The film-maker has said that he doesn’t want people to be frightened of death. Apparently Malcolm Pointon’s death was surrounded by peace and tenderness, and was, despite his earlier suffering, perhaps the death that we might all hope for. All the same we cannot possibly know what kind of death is waiting for each of us. The idea that that one can domesticate and demystify death by broadcasting one particular good death – seems to me absurd.

Besides, we should be frightened by death. Death is a fearful thing. The fear of it defines our lives, as we lead them, and its enormity gives us plenty of reasons to examine our lives before the appointed hour arrives. Insofar as we are able to contemplate death, we have constant opportunities to do so. We have the deaths of those around us, and the entire discussion of death in literature, art and music and of course in religion. It’s not necessary to invade the privacy of a total stranger to reflect seriously on death.

It is a racing certainly that when respectable television breaks the taboo about showing real live death, so to speak, it will not be long before less respectable television feels free to break it too. And what’s wrong with reality television – all of it – is not just that some of it is trivial, tasteless and sensational. It manages to invade people’s privacy and modesty and exploit people’s prurience without being real at all – without being either true to life or truthful in the way fiction can.

People do not behave in front of the camera as they do in real life. The presence of the camera drains everything of reality. Directors have to keep staging, restaging and selecting things. Anyone who’s worked in documentaries, as I have, will know there’s usually no other way of getting the good stuff in the can: “Could you just pick up the phone and receive the bad news once again, love” is the stuff of documentary making.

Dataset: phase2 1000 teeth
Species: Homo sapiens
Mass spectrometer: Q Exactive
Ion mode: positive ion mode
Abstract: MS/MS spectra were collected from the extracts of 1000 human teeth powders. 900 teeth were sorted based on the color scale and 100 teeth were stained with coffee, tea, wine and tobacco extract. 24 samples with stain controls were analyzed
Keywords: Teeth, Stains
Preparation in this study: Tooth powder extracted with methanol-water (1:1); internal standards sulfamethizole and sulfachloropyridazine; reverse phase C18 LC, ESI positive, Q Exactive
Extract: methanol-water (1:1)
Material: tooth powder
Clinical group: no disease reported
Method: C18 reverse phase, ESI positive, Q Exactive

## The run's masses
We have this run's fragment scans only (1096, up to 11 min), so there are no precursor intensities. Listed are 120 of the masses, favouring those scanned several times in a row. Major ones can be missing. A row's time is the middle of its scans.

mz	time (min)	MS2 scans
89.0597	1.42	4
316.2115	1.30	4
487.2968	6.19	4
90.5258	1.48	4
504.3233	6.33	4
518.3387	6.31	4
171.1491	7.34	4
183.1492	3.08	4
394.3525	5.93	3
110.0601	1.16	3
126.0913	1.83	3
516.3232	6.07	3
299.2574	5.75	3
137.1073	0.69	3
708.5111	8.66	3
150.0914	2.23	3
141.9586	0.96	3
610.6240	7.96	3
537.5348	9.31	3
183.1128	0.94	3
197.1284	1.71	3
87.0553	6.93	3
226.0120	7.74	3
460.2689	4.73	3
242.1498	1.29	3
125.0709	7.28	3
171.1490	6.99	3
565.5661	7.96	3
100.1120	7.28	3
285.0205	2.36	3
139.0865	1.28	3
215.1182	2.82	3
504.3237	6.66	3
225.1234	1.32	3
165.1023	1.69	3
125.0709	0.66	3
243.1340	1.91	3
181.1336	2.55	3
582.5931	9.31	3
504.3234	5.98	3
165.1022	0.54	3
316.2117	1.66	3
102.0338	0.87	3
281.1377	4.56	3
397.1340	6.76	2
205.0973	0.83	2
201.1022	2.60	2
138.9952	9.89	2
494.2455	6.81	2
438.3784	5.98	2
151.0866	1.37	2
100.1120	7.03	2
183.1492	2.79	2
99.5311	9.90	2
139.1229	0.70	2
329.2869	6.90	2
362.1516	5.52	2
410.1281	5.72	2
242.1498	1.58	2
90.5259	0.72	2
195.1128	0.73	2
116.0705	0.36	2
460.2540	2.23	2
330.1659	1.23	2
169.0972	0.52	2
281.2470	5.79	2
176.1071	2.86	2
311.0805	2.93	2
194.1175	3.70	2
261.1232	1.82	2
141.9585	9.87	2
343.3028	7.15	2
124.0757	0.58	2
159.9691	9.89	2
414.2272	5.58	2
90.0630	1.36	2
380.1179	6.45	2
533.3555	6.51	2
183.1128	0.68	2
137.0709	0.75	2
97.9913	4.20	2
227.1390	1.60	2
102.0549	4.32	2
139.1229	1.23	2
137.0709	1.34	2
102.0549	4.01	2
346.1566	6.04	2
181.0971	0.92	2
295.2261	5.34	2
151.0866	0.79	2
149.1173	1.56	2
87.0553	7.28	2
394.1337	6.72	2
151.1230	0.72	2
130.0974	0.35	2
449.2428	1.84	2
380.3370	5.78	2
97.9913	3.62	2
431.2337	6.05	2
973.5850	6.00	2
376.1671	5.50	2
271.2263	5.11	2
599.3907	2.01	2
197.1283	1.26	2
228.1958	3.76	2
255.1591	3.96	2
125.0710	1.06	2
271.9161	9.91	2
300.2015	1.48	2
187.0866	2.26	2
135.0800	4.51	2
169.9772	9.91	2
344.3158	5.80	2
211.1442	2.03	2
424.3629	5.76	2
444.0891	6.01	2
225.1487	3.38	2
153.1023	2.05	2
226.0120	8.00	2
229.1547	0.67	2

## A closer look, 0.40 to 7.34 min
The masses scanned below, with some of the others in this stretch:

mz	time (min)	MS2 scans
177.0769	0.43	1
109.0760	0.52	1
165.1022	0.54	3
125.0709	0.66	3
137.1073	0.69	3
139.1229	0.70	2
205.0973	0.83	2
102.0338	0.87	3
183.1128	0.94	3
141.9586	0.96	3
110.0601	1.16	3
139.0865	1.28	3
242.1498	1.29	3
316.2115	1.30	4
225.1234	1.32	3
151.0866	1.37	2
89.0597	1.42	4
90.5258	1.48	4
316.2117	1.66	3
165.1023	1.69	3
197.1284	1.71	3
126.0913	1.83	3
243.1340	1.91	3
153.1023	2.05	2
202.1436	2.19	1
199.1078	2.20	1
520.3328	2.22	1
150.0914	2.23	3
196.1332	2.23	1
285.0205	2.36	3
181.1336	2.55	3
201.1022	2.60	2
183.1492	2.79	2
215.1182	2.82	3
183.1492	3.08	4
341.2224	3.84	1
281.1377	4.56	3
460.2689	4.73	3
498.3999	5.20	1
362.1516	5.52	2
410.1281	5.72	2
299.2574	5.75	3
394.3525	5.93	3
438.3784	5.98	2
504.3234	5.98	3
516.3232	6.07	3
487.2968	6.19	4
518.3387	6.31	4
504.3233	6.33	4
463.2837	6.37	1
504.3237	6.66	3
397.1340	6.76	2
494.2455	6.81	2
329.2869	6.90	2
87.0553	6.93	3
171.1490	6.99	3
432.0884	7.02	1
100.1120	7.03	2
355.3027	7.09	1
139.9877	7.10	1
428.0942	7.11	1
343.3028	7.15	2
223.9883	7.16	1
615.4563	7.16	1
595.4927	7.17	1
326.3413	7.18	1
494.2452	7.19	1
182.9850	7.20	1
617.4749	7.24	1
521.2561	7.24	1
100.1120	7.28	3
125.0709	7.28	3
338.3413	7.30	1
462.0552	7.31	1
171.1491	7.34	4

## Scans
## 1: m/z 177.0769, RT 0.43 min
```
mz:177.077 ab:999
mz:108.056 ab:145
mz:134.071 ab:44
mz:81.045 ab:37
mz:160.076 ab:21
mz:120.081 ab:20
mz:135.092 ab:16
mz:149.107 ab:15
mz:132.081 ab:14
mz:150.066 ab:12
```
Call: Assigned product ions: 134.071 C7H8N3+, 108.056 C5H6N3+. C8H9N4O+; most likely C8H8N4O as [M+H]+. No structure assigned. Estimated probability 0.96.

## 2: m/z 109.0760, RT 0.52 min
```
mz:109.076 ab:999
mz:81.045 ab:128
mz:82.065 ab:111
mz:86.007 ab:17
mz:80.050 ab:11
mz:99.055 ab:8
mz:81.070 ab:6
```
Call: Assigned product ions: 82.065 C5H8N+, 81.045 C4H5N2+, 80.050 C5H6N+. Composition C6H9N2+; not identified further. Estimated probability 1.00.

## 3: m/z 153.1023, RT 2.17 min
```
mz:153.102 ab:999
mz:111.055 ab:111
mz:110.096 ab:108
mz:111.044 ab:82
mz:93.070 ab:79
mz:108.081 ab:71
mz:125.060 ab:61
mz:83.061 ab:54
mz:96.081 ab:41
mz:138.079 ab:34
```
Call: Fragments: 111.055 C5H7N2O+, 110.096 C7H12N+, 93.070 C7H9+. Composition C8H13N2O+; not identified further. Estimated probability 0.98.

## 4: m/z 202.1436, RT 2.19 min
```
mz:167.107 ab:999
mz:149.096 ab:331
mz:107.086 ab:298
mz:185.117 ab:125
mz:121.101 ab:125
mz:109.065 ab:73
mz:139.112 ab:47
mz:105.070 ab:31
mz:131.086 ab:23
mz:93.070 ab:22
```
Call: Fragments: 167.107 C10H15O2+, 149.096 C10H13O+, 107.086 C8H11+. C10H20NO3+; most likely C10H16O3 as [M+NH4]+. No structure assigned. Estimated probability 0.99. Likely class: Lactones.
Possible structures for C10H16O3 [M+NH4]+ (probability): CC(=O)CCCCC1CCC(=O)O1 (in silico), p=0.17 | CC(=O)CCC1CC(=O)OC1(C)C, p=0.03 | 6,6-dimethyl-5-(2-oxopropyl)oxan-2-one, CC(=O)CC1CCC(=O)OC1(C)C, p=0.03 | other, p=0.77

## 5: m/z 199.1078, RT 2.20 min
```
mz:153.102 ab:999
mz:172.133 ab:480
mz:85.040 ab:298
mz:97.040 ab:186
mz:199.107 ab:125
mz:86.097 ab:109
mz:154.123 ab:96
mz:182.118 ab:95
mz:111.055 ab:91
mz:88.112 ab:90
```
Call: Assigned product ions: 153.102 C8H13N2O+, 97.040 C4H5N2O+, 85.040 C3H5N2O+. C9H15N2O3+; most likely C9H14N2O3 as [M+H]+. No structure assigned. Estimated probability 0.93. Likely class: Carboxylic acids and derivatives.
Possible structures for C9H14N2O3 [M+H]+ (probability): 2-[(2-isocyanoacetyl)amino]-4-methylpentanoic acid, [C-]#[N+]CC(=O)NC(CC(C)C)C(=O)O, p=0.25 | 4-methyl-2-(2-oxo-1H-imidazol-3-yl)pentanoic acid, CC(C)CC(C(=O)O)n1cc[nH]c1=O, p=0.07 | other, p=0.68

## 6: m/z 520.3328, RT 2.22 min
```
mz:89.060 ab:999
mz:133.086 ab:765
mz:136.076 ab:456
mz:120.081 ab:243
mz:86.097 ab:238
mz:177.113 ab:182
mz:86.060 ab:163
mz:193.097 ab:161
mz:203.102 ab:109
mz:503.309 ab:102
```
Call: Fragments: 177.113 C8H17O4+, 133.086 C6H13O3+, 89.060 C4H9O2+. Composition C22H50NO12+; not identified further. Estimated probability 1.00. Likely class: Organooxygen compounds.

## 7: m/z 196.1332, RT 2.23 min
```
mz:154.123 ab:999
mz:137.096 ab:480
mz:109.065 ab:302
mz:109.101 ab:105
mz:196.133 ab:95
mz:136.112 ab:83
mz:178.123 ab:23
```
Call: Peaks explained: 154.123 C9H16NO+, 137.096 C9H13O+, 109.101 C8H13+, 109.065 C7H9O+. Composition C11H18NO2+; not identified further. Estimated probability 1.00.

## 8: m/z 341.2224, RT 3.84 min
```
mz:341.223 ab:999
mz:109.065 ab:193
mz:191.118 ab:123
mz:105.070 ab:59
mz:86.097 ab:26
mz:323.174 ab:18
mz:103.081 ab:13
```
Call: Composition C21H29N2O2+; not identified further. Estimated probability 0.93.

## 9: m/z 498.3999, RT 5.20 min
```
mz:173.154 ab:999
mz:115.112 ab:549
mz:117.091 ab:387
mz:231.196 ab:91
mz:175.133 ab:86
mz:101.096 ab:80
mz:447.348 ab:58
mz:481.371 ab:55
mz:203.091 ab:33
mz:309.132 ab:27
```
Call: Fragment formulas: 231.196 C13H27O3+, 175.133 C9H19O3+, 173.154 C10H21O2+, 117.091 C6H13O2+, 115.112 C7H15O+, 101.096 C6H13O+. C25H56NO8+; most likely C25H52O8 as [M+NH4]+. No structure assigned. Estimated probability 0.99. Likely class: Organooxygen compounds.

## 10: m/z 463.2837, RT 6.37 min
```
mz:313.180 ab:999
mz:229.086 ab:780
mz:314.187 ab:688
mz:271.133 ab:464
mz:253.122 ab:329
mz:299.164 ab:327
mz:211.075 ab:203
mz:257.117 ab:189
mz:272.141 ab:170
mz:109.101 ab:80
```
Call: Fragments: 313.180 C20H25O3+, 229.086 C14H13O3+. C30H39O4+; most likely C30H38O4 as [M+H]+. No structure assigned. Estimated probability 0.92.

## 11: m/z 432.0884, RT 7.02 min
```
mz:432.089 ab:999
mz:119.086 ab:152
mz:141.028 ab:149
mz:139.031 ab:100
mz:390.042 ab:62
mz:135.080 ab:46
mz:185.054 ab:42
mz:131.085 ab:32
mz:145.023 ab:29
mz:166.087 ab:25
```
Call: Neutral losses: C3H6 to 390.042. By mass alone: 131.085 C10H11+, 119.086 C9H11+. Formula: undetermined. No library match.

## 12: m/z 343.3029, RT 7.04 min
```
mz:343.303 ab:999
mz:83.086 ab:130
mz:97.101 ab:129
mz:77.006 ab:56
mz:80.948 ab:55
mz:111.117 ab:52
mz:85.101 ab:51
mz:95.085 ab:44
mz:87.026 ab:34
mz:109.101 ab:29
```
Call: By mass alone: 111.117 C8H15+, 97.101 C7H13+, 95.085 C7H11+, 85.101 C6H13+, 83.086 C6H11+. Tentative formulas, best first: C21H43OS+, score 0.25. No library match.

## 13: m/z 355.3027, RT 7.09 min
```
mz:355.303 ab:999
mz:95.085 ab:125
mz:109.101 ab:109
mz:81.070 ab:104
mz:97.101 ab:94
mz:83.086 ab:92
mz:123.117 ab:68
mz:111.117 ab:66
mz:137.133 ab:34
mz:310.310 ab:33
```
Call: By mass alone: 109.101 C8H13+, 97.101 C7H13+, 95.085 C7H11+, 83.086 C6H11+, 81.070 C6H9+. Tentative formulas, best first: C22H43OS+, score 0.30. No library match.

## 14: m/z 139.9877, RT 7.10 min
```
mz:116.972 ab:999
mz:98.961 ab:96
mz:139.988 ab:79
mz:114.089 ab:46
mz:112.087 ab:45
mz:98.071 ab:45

Almost everybody understands this now and is complicit in it. What they are doing when they agree to appear on reality television of any kind, from worthy to unworthy, is to present a reality that they prefer, to manipulate the reality of their experiences and their characters as far as possible, for one motive or another. Sometimes it’s just the simple need for attention. Often the motives are more sophisticated or more commercial.

That’s perfectly obvious from watching Big Brother; everyone is trying to play a starring role in the drama of his or her own life, as they would wish it to appear, often for commercial reasons.

The same applies to the proverbial fly-on-the-wall documentary. Nobody actually forgets about the fly’s television eye; its presence changes the reality it is supposed to be recording neutrally.

Everyone involved is trying to use television to control other people’s perceptions. Reality – which is to say unself-conscious, unmotivated, uncontrolled self-revelation – is the last thing on the participants’ minds, whatever they may persuade themselves.

The solemn reality of death has no place in the manipulative unreality of reality television.